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Here’s Why Melanin Goddess Khoudia Diop Is #BreakingTheInternet

Dripping @islandboiphotography Makeup: @moshoodat #melanin #melaninpoppin #blackgirlmagic #makeup #skin #beauty #darkskinnedwomen #blackgirlsrock #melaninmonday

A photo posted by Khoudia diop (@melaniin.goddess) on

In 19-year-old Khoudia Diop’s home country of Senegal, between 52 and 67 percent of women use skin lightening products on a regular basis (this from a survey taken last year). Elidje Ekra, a dermatologist working in Abidjan (in the Ivory Coast, where skin-whitening products are banned) told The Guardian, “In our cultures, some people think women with light skin are the most beautiful. This beauty standard…pushes many girls to de-pigment their skin.” These creams not only perpetuate narrow, skewed standards of beauty, they often contain mercury and hydroquinine, chemicals with a slew of side effects, not the least of which is skin cancer.

Diop, whose skin is a beautiful deep shade of ebony rarely seen in the media, doesn’t feel the need to conform to the status quo. Despite the fact that she grew up being bullied about her skin tone, she took the ignorance of her peers in stride. “It wasn’t always easy, but I found things I liked about myself and celebrated them,” Diop told Mic. These days, the self-described @Melaniin.Goddess uses her social media to showcase unconventional, healthy standards of beauty.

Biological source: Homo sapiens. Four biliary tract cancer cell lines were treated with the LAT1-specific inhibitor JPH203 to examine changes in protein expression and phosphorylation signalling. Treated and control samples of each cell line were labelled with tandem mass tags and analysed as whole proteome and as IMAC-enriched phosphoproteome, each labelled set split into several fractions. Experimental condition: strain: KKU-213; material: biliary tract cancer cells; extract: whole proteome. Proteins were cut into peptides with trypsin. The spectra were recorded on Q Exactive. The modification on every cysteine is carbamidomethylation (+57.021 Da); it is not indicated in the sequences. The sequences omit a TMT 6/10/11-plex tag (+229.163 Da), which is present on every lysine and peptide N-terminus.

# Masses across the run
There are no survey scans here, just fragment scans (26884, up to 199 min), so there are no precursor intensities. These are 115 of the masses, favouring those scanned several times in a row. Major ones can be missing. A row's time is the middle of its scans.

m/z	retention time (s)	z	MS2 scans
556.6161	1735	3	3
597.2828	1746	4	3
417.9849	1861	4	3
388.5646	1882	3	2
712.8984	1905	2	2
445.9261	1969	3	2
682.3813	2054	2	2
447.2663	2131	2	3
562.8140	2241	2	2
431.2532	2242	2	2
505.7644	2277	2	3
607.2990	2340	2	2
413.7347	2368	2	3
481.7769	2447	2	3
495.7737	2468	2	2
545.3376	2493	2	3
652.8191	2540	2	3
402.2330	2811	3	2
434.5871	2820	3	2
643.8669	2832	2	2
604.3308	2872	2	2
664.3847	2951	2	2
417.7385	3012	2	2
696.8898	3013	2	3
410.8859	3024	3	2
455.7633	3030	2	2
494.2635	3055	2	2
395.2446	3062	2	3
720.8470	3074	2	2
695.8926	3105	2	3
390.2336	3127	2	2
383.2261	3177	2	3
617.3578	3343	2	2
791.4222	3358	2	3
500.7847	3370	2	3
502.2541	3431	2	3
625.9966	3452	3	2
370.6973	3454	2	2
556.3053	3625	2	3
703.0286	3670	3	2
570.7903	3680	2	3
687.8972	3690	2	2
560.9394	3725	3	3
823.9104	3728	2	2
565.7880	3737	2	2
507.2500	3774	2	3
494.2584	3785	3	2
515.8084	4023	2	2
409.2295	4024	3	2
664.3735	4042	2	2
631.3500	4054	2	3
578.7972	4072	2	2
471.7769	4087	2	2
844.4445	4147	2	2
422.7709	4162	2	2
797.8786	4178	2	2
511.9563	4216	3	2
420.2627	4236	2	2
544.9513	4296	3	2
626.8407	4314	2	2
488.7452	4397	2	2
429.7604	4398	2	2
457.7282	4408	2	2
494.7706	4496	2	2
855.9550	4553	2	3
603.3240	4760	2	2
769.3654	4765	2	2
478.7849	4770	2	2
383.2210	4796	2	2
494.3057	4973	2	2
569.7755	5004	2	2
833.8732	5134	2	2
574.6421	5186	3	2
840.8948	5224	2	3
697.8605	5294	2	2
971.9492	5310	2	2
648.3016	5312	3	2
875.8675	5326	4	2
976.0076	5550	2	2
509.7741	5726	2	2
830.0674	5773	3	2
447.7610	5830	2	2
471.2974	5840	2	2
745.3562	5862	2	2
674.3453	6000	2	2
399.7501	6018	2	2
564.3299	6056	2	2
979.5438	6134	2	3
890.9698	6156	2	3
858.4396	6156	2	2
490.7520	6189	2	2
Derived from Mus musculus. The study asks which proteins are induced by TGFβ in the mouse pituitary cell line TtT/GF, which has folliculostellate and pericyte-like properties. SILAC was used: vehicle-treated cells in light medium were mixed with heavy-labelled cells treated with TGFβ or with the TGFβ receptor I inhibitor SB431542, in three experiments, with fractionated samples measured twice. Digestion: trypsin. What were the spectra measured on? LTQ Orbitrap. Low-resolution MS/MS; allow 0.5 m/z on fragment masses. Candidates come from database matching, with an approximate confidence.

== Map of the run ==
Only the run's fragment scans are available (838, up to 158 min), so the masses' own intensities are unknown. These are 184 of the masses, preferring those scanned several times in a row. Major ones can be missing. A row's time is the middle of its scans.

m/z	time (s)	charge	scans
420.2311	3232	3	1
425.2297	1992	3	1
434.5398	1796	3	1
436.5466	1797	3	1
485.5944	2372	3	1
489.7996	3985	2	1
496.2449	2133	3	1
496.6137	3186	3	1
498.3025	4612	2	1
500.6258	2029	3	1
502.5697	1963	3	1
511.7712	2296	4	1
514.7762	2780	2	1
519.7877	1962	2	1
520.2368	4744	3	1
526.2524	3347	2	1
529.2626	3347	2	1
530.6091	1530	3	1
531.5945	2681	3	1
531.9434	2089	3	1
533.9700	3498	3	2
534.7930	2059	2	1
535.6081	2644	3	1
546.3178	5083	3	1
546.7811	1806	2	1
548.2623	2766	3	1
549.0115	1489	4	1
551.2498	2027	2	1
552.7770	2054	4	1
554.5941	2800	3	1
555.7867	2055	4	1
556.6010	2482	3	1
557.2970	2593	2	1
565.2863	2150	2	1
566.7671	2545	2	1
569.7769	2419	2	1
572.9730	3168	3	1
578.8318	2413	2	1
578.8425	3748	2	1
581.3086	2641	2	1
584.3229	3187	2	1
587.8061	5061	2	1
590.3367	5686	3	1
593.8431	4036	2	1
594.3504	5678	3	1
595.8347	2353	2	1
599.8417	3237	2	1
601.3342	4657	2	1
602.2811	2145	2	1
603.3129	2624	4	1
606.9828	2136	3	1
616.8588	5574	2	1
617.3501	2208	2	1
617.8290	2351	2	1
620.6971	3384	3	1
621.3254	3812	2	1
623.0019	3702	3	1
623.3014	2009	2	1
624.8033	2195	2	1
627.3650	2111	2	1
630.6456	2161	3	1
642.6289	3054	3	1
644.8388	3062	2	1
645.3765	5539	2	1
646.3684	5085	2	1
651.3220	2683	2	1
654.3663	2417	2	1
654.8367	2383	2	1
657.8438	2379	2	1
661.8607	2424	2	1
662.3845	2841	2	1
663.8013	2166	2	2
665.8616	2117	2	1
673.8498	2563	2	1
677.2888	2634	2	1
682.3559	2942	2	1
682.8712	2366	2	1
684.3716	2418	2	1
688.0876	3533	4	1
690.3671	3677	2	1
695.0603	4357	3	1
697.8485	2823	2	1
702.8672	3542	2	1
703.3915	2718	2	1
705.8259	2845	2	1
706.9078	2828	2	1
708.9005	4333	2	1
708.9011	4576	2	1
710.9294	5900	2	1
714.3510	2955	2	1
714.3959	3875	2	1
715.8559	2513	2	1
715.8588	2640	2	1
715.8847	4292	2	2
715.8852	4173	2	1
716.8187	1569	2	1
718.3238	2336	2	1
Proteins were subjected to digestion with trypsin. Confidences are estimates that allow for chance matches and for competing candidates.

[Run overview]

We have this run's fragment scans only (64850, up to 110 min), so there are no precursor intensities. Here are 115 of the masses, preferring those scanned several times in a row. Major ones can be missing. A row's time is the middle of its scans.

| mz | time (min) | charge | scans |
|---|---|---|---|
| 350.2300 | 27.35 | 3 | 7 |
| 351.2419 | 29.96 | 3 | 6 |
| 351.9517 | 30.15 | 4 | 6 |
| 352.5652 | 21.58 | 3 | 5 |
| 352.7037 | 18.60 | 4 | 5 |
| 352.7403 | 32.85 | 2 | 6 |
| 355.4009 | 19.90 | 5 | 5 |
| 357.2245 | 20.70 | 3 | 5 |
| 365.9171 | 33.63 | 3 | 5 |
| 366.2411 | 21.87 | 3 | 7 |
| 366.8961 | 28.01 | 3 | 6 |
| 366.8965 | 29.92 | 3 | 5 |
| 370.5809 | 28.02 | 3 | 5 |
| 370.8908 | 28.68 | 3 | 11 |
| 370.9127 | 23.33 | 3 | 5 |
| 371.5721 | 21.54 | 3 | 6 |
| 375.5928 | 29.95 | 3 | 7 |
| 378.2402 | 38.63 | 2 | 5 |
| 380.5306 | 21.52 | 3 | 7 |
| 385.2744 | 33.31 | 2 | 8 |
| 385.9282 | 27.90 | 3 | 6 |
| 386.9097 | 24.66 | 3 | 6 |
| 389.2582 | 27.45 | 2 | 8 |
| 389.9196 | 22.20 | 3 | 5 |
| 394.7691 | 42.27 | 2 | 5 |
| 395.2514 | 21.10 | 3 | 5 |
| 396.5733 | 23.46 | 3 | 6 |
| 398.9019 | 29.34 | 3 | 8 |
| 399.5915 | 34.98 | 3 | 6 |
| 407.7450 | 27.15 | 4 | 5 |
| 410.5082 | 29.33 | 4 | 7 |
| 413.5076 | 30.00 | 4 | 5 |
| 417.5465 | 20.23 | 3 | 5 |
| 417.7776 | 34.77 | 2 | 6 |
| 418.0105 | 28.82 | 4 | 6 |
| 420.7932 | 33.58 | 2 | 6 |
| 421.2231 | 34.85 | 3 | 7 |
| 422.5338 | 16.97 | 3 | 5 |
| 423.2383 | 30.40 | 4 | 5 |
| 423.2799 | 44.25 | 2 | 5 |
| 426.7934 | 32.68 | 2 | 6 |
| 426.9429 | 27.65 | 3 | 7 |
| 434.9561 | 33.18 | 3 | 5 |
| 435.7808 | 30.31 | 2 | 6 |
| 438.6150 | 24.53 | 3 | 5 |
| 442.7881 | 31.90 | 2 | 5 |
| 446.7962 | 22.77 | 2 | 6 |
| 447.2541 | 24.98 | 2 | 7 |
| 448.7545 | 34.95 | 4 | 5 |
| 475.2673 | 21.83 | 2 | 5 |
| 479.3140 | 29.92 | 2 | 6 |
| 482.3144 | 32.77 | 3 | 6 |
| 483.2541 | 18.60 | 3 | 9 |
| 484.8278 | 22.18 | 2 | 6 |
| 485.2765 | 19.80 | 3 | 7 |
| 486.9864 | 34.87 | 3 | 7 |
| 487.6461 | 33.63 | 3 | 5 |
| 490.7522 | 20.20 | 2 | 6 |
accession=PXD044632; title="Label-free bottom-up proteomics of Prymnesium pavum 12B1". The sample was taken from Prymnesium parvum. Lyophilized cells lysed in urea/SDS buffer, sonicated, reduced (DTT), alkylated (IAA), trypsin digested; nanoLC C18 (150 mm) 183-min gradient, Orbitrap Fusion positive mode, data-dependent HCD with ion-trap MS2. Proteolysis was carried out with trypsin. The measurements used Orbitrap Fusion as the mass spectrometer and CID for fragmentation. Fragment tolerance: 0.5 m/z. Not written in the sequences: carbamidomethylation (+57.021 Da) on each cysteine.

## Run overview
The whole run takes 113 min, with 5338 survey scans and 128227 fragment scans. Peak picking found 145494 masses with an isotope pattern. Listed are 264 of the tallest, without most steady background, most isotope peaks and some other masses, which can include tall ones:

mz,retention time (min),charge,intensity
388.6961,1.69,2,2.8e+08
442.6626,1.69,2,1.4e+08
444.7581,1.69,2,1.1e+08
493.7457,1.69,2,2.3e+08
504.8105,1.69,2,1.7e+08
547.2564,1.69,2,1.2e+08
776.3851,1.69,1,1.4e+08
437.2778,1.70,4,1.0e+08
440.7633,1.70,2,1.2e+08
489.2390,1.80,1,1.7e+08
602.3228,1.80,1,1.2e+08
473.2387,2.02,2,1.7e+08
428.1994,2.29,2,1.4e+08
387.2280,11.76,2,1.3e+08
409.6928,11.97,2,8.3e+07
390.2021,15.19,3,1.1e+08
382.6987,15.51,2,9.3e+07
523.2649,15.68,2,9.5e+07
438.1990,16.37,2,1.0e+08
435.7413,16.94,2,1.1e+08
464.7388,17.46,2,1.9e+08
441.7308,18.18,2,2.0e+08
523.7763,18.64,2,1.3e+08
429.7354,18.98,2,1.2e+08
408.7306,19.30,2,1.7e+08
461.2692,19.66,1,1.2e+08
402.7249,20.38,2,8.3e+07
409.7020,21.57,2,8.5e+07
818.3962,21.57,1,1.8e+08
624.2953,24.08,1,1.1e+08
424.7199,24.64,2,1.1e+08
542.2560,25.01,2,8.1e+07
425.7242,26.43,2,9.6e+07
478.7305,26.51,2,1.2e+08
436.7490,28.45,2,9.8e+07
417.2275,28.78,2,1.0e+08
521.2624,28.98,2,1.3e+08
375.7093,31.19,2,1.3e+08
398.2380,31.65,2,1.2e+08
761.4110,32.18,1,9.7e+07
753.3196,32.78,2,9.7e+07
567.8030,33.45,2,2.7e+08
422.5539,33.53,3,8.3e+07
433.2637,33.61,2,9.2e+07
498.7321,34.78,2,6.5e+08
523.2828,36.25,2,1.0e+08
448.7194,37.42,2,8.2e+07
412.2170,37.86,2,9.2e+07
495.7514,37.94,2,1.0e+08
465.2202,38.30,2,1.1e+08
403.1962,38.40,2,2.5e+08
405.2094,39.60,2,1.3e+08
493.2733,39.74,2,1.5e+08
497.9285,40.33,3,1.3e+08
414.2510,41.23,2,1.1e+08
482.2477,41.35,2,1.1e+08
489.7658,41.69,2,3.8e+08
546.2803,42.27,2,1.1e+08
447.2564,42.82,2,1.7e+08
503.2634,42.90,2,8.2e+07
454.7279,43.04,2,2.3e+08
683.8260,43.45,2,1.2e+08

Khoudia’s gorgeous photos and videos, captioned with empowering hashtags like #BlackGirlMagic, #MelaninOnFleek and #BlackGirlsRock, spotlight the kind of natural, dark-skinned beauty the world needs to see more of. “One of my goals is to make all my dark-skinned sisters out there laugh at those mf with their ‘beauty standards,’” Diop wrote on Facebook.

Two years into her modeling career, Diop is #BreakingTheInternet with her message of self-love. She boasts over 320,000 Instagram followers, many of them due to her involvement in The Colored Girl project’s “Rebirth” campaign.

Victory Jones and Tori Elizabeth, co-founders of TCG, seek to “make the world aware of the beauty of the black woman in her own skin. In showing the different angles, perspective and depths of the black woman; highlighting the regality of the beautiful creatures we are, namely our skin tone and hair choices! Our beauty needs to continue to be celebrated since it’s historically, socially, politically, culturally exploited and seen as ‘less than’ by European/imperialist standards.”

Khoudia, who is now studying in France while simultaneously pursuing her modeling career, told the Huffington Post, “I’ve learned to ignore the negative people and just be a living example of confidence and self-love. I let my life, and success, speak for itself.” And it speaks volumes.

[ via Cosmopolitan ]